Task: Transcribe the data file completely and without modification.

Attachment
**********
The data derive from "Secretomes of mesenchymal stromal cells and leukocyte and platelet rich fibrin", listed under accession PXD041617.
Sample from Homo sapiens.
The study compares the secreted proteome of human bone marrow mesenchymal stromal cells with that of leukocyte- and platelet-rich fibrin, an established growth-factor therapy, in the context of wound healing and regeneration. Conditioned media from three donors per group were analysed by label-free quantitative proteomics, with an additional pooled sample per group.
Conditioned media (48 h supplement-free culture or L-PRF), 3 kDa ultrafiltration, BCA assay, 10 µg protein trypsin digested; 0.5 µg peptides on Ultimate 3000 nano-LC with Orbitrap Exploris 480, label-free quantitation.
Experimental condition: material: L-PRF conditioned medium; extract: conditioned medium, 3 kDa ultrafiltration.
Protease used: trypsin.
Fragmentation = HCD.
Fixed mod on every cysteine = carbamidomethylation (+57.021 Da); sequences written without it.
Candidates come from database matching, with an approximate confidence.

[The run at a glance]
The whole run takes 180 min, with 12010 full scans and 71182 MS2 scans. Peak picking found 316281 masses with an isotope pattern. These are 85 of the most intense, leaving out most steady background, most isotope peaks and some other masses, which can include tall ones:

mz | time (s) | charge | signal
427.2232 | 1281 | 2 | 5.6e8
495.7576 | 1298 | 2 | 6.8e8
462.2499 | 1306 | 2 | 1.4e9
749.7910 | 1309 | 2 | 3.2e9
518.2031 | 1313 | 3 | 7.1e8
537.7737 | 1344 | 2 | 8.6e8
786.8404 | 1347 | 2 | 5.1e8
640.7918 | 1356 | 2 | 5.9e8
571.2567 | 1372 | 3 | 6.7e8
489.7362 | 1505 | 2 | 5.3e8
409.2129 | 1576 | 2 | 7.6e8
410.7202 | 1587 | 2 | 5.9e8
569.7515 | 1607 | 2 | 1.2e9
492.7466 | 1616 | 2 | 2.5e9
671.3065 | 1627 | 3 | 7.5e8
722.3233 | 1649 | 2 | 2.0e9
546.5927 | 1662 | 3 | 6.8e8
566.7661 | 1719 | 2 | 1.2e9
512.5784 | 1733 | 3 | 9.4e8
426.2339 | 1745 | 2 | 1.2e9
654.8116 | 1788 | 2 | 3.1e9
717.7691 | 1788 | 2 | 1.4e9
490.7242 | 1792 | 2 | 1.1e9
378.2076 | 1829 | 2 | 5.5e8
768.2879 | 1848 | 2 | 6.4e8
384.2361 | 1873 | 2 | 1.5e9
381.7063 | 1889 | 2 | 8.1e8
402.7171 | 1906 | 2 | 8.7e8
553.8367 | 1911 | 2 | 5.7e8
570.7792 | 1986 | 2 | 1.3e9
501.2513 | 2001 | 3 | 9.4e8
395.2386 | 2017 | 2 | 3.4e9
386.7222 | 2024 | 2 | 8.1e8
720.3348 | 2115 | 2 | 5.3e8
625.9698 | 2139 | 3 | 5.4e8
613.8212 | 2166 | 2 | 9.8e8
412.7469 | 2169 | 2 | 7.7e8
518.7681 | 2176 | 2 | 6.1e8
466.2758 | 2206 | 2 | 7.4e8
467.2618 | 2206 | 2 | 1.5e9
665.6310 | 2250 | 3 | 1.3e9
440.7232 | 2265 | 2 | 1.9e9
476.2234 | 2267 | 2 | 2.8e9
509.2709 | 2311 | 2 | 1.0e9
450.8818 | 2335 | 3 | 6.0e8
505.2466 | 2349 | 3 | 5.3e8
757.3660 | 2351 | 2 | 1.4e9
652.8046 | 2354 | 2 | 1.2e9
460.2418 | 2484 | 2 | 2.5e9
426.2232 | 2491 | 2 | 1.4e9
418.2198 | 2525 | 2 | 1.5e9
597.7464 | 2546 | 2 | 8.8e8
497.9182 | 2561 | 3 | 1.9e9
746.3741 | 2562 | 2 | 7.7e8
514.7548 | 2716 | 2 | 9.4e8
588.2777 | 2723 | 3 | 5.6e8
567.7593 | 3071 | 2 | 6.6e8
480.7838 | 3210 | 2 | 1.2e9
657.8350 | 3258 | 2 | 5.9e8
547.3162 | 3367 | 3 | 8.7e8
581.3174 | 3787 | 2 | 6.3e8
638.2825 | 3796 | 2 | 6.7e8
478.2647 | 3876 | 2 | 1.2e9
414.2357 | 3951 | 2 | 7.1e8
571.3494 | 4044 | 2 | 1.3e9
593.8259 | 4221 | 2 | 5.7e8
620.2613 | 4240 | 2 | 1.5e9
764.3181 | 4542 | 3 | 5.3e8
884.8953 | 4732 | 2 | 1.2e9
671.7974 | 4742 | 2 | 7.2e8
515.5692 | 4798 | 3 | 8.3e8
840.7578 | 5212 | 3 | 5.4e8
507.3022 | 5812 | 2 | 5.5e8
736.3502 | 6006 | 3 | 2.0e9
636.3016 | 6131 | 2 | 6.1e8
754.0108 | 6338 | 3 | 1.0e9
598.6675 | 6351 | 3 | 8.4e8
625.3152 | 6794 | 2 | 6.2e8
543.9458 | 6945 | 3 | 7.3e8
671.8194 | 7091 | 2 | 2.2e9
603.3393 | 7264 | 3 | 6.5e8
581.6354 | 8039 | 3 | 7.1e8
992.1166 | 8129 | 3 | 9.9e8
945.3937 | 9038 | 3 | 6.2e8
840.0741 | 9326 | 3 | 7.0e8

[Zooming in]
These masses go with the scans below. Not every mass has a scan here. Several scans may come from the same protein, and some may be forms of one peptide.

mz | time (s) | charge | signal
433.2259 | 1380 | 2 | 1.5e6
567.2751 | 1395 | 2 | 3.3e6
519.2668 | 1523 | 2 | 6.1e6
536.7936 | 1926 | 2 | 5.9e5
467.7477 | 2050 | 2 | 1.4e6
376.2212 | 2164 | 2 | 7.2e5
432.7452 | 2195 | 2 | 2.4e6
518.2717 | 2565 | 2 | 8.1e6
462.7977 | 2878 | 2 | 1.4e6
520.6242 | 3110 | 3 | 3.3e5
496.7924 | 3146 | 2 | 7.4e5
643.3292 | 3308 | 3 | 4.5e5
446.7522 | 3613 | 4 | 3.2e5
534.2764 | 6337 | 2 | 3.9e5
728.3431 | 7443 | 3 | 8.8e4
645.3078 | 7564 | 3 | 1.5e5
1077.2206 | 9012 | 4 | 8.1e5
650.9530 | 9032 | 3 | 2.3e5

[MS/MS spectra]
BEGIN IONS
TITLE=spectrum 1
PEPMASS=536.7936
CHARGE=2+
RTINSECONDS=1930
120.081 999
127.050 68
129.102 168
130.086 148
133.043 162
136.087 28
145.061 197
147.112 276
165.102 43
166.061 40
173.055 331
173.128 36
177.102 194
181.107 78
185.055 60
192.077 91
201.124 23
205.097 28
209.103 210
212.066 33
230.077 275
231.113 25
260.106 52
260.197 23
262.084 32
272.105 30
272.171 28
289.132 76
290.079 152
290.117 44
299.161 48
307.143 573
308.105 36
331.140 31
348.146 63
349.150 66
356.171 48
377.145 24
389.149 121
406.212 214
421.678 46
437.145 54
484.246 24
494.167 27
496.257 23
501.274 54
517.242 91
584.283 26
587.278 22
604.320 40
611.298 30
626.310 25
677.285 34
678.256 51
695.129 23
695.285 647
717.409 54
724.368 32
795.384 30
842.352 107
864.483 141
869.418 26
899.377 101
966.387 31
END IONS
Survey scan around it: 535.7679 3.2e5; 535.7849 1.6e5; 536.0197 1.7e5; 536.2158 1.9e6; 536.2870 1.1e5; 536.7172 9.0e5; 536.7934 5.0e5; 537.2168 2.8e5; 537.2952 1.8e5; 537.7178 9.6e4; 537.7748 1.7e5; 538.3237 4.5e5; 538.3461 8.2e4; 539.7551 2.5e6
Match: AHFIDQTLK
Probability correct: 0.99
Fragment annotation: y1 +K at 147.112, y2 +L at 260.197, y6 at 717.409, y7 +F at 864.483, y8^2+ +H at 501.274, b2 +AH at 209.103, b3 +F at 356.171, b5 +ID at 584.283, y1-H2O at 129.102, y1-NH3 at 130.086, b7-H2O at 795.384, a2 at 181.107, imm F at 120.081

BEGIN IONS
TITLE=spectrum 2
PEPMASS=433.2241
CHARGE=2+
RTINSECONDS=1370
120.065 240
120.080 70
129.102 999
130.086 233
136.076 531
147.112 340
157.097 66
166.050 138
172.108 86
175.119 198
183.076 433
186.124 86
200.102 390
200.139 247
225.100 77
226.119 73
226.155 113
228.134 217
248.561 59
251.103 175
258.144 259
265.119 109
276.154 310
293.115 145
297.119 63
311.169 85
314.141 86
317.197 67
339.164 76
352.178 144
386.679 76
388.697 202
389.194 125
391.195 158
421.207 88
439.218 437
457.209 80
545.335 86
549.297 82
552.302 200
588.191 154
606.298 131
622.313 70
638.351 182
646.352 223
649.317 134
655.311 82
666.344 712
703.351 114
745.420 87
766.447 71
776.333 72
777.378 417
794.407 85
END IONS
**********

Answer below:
The data derive from "Secretomes of mesenchymal stromal cells and leukocyte and platelet rich fibrin", listed under accession PXD041617.
Sample from Homo sapiens.
The study compares the secreted proteome of human bone marrow mesenchymal stromal cells with that of leukocyte- and platelet-rich fibrin, an established growth-factor therapy, in the context of wound healing and regeneration. Conditioned media from three donors per group were analysed by label-free quantitative proteomics, with an additional pooled sample per group.
Conditioned media (48 h supplement-free culture or L-PRF), 3 kDa ultrafiltration, BCA assay, 10 µg protein trypsin digested; 0.5 µg peptides on Ultimate 3000 nano-LC with Orbitrap Exploris 480, label-free quantitation.
Experimental condition: material: L-PRF conditioned medium; extract: conditioned medium, 3 kDa ultrafiltration.
Protease used: trypsin.
Fragmentation = HCD.
Fixed mod on every cysteine = carbamidomethylation (+57.021 Da); sequences written without it.
Candidates come from database matching, with an approximate confidence.

[The run at a glance]
The whole run takes 180 min, with 12010 full scans and 71182 MS2 scans. Peak picking found 316281 masses with an isotope pattern. These are 85 of the most intense, leaving out most steady background, most isotope peaks and some other masses, which can include tall ones:

mz | time (s) | charge | signal
427.2232 | 1281 | 2 | 5.6e8
495.7576 | 1298 | 2 | 6.8e8
462.2499 | 1306 | 2 | 1.4e9
749.7910 | 1309 | 2 | 3.2e9
518.2031 | 1313 | 3 | 7.1e8
537.7737 | 1344 | 2 | 8.6e8
786.8404 | 1347 | 2 | 5.1e8
640.7918 | 1356 | 2 | 5.9e8
571.2567 | 1372 | 3 | 6.7e8
489.7362 | 1505 | 2 | 5.3e8
409.2129 | 1576 | 2 | 7.6e8
410.7202 | 1587 | 2 | 5.9e8
569.7515 | 1607 | 2 | 1.2e9
492.7466 | 1616 | 2 | 2.5e9
671.3065 | 1627 | 3 | 7.5e8
722.3233 | 1649 | 2 | 2.0e9
546.5927 | 1662 | 3 | 6.8e8
566.7661 | 1719 | 2 | 1.2e9
512.5784 | 1733 | 3 | 9.4e8
426.2339 | 1745 | 2 | 1.2e9
654.8116 | 1788 | 2 | 3.1e9
717.7691 | 1788 | 2 | 1.4e9
490.7242 | 1792 | 2 | 1.1e9
378.2076 | 1829 | 2 | 5.5e8
768.2879 | 1848 | 2 | 6.4e8
384.2361 | 1873 | 2 | 1.5e9
381.7063 | 1889 | 2 | 8.1e8
402.7171 | 1906 | 2 | 8.7e8
553.8367 | 1911 | 2 | 5.7e8
570.7792 | 1986 | 2 | 1.3e9
501.2513 | 2001 | 3 | 9.4e8
395.2386 | 2017 | 2 | 3.4e9
386.7222 | 2024 | 2 | 8.1e8
720.3348 | 2115 | 2 | 5.3e8
625.9698 | 2139 | 3 | 5.4e8
613.8212 | 2166 | 2 | 9.8e8
412.7469 | 2169 | 2 | 7.7e8
518.7681 | 2176 | 2 | 6.1e8
466.2758 | 2206 | 2 | 7.4e8
467.2618 | 2206 | 2 | 1.5e9
665.6310 | 2250 | 3 | 1.3e9
440.7232 | 2265 | 2 | 1.9e9
476.2234 | 2267 | 2 | 2.8e9
509.2709 | 2311 | 2 | 1.0e9
450.8818 | 2335 | 3 | 6.0e8
505.2466 | 2349 | 3 | 5.3e8
757.3660 | 2351 | 2 | 1.4e9
652.8046 | 2354 | 2 | 1.2e9
460.2418 | 2484 | 2 | 2.5e9
426.2232 | 2491 | 2 | 1.4e9
418.2198 | 2525 | 2 | 1.5e9
597.7464 | 2546 | 2 | 8.8e8
497.9182 | 2561 | 3 | 1.9e9
746.3741 | 2562 | 2 | 7.7e8
514.7548 | 2716 | 2 | 9.4e8
588.2777 | 2723 | 3 | 5.6e8
567.7593 | 3071 | 2 | 6.6e8
480.7838 | 3210 | 2 | 1.2e9
657.8350 | 3258 | 2 | 5.9e8
547.3162 | 3367 | 3 | 8.7e8
581.3174 | 3787 | 2 | 6.3e8
638.2825 | 3796 | 2 | 6.7e8
478.2647 | 3876 | 2 | 1.2e9
414.2357 | 3951 | 2 | 7.1e8
571.3494 | 4044 | 2 | 1.3e9
593.8259 | 4221 | 2 | 5.7e8
620.2613 | 4240 | 2 | 1.5e9
764.3181 | 4542 | 3 | 5.3e8
884.8953 | 4732 | 2 | 1.2e9
671.7974 | 4742 | 2 | 7.2e8
515.5692 | 4798 | 3 | 8.3e8
840.7578 | 5212 | 3 | 5.4e8
507.3022 | 5812 | 2 | 5.5e8
736.3502 | 6006 | 3 | 2.0e9
636.3016 | 6131 | 2 | 6.1e8
754.0108 | 6338 | 3 | 1.0e9
598.6675 | 6351 | 3 | 8.4e8
625.3152 | 6794 | 2 | 6.2e8
543.9458 | 6945 | 3 | 7.3e8
671.8194 | 7091 | 2 | 2.2e9
603.3393 | 7264 | 3 | 6.5e8
581.6354 | 8039 | 3 | 7.1e8
992.1166 | 8129 | 3 | 9.9e8
945.3937 | 9038 | 3 | 6.2e8
840.0741 | 9326 | 3 | 7.0e8

[Zooming in]
These masses go with the scans below. Not every mass has a scan here. Several scans may come from the same protein, and some may be forms of one peptide.

mz | time (s) | charge | signal
433.2259 | 1380 | 2 | 1.5e6
567.2751 | 1395 | 2 | 3.3e6
519.2668 | 1523 | 2 | 6.1e6
536.7936 | 1926 | 2 | 5.9e5
467.7477 | 2050 | 2 | 1.4e6
376.2212 | 2164 | 2 | 7.2e5
432.7452 | 2195 | 2 | 2.4e6
518.2717 | 2565 | 2 | 8.1e6
462.7977 | 2878 | 2 | 1.4e6
520.6242 | 3110 | 3 | 3.3e5
496.7924 | 3146 | 2 | 7.4e5
643.3292 | 3308 | 3 | 4.5e5
446.7522 | 3613 | 4 | 3.2e5
534.2764 | 6337 | 2 | 3.9e5
728.3431 | 7443 | 3 | 8.8e4
645.3078 | 7564 | 3 | 1.5e5
1077.2206 | 9012 | 4 | 8.1e5
650.9530 | 9032 | 3 | 2.3e5

[MS/MS spectra]
BEGIN IONS
TITLE=spectrum 1
PEPMASS=536.7936
CHARGE=2+
RTINSECONDS=1930
120.081 999
127.050 68
129.102 168
130.086 148
133.043 162
136.087 28
145.061 197
147.112 276
165.102 43
166.061 40
173.055 331
173.128 36
177.102 194
181.107 78
185.055 60
192.077 91
201.124 23
205.097 28
209.103 210
212.066 33
230.077 275
231.113 25
260.106 52
260.197 23
262.084 32
272.105 30
272.171 28
289.132 76
290.079 152
290.117 44
299.161 48
307.143 573
308.105 36
331.140 31
348.146 63
349.150 66
356.171 48
377.145 24
389.149 121
406.212 214
421.678 46
437.145 54
484.246 24
494.167 27
496.257 23
501.274 54
517.242 91
584.283 26
587.278 22
604.320 40
611.298 30
626.310 25
677.285 34
678.256 51
695.129 23
695.285 647
717.409 54
724.368 32
795.384 30
842.352 107
864.483 141
869.418 26
899.377 101
966.387 31
END IONS
Survey scan around it: 535.7679 3.2e5; 535.7849 1.6e5; 536.0197 1.7e5; 536.2158 1.9e6; 536.2870 1.1e5; 536.7172 9.0e5; 536.7934 5.0e5; 537.2168 2.8e5; 537.2952 1.8e5; 537.7178 9.6e4; 537.7748 1.7e5; 538.3237 4.5e5; 538.3461 8.2e4; 539.7551 2.5e6
Match: AHFIDQTLK
Probability correct: 0.99
Fragment annotation: y1 +K at 147.112, y2 +L at 260.197, y6 at 717.409, y7 +F at 864.483, y8^2+ +H at 501.274, b2 +AH at 209.103, b3 +F at 356.171, b5 +ID at 584.283, y1-H2O at 129.102, y1-NH3 at 130.086, b7-H2O at 795.384, a2 at 181.107, imm F at 120.081

BEGIN IONS
TITLE=spectrum 2
PEPMASS=433.2241
CHARGE=2+
RTINSECONDS=1370
120.065 240
120.080 70
129.102 999
130.086 233
136.076 531
147.112 340
157.097 66
166.050 138
172.108 86
175.119 198
183.076 433
186.124 86
200.102 390
200.139 247
225.100 77
226.119 73
226.155 113
228.134 217
248.561 59
251.103 175
258.144 259
265.119 109
276.154 310
293.115 145
297.119 63
311.169 85
314.141 86
317.197 67
339.164 76
352.178 144
386.679 76
388.697 202
389.194 125
391.195 158
421.207 88
439.218 437
457.209 80
545.335 86
549.297 82
552.302 200
588.191 154
606.298 131
622.313 70
638.351 182
646.352 223
649.317 134
655.311 82
666.344 712
703.351 114
745.420 87
766.447 71
776.333 72
777.378 417
794.407 85
END IONS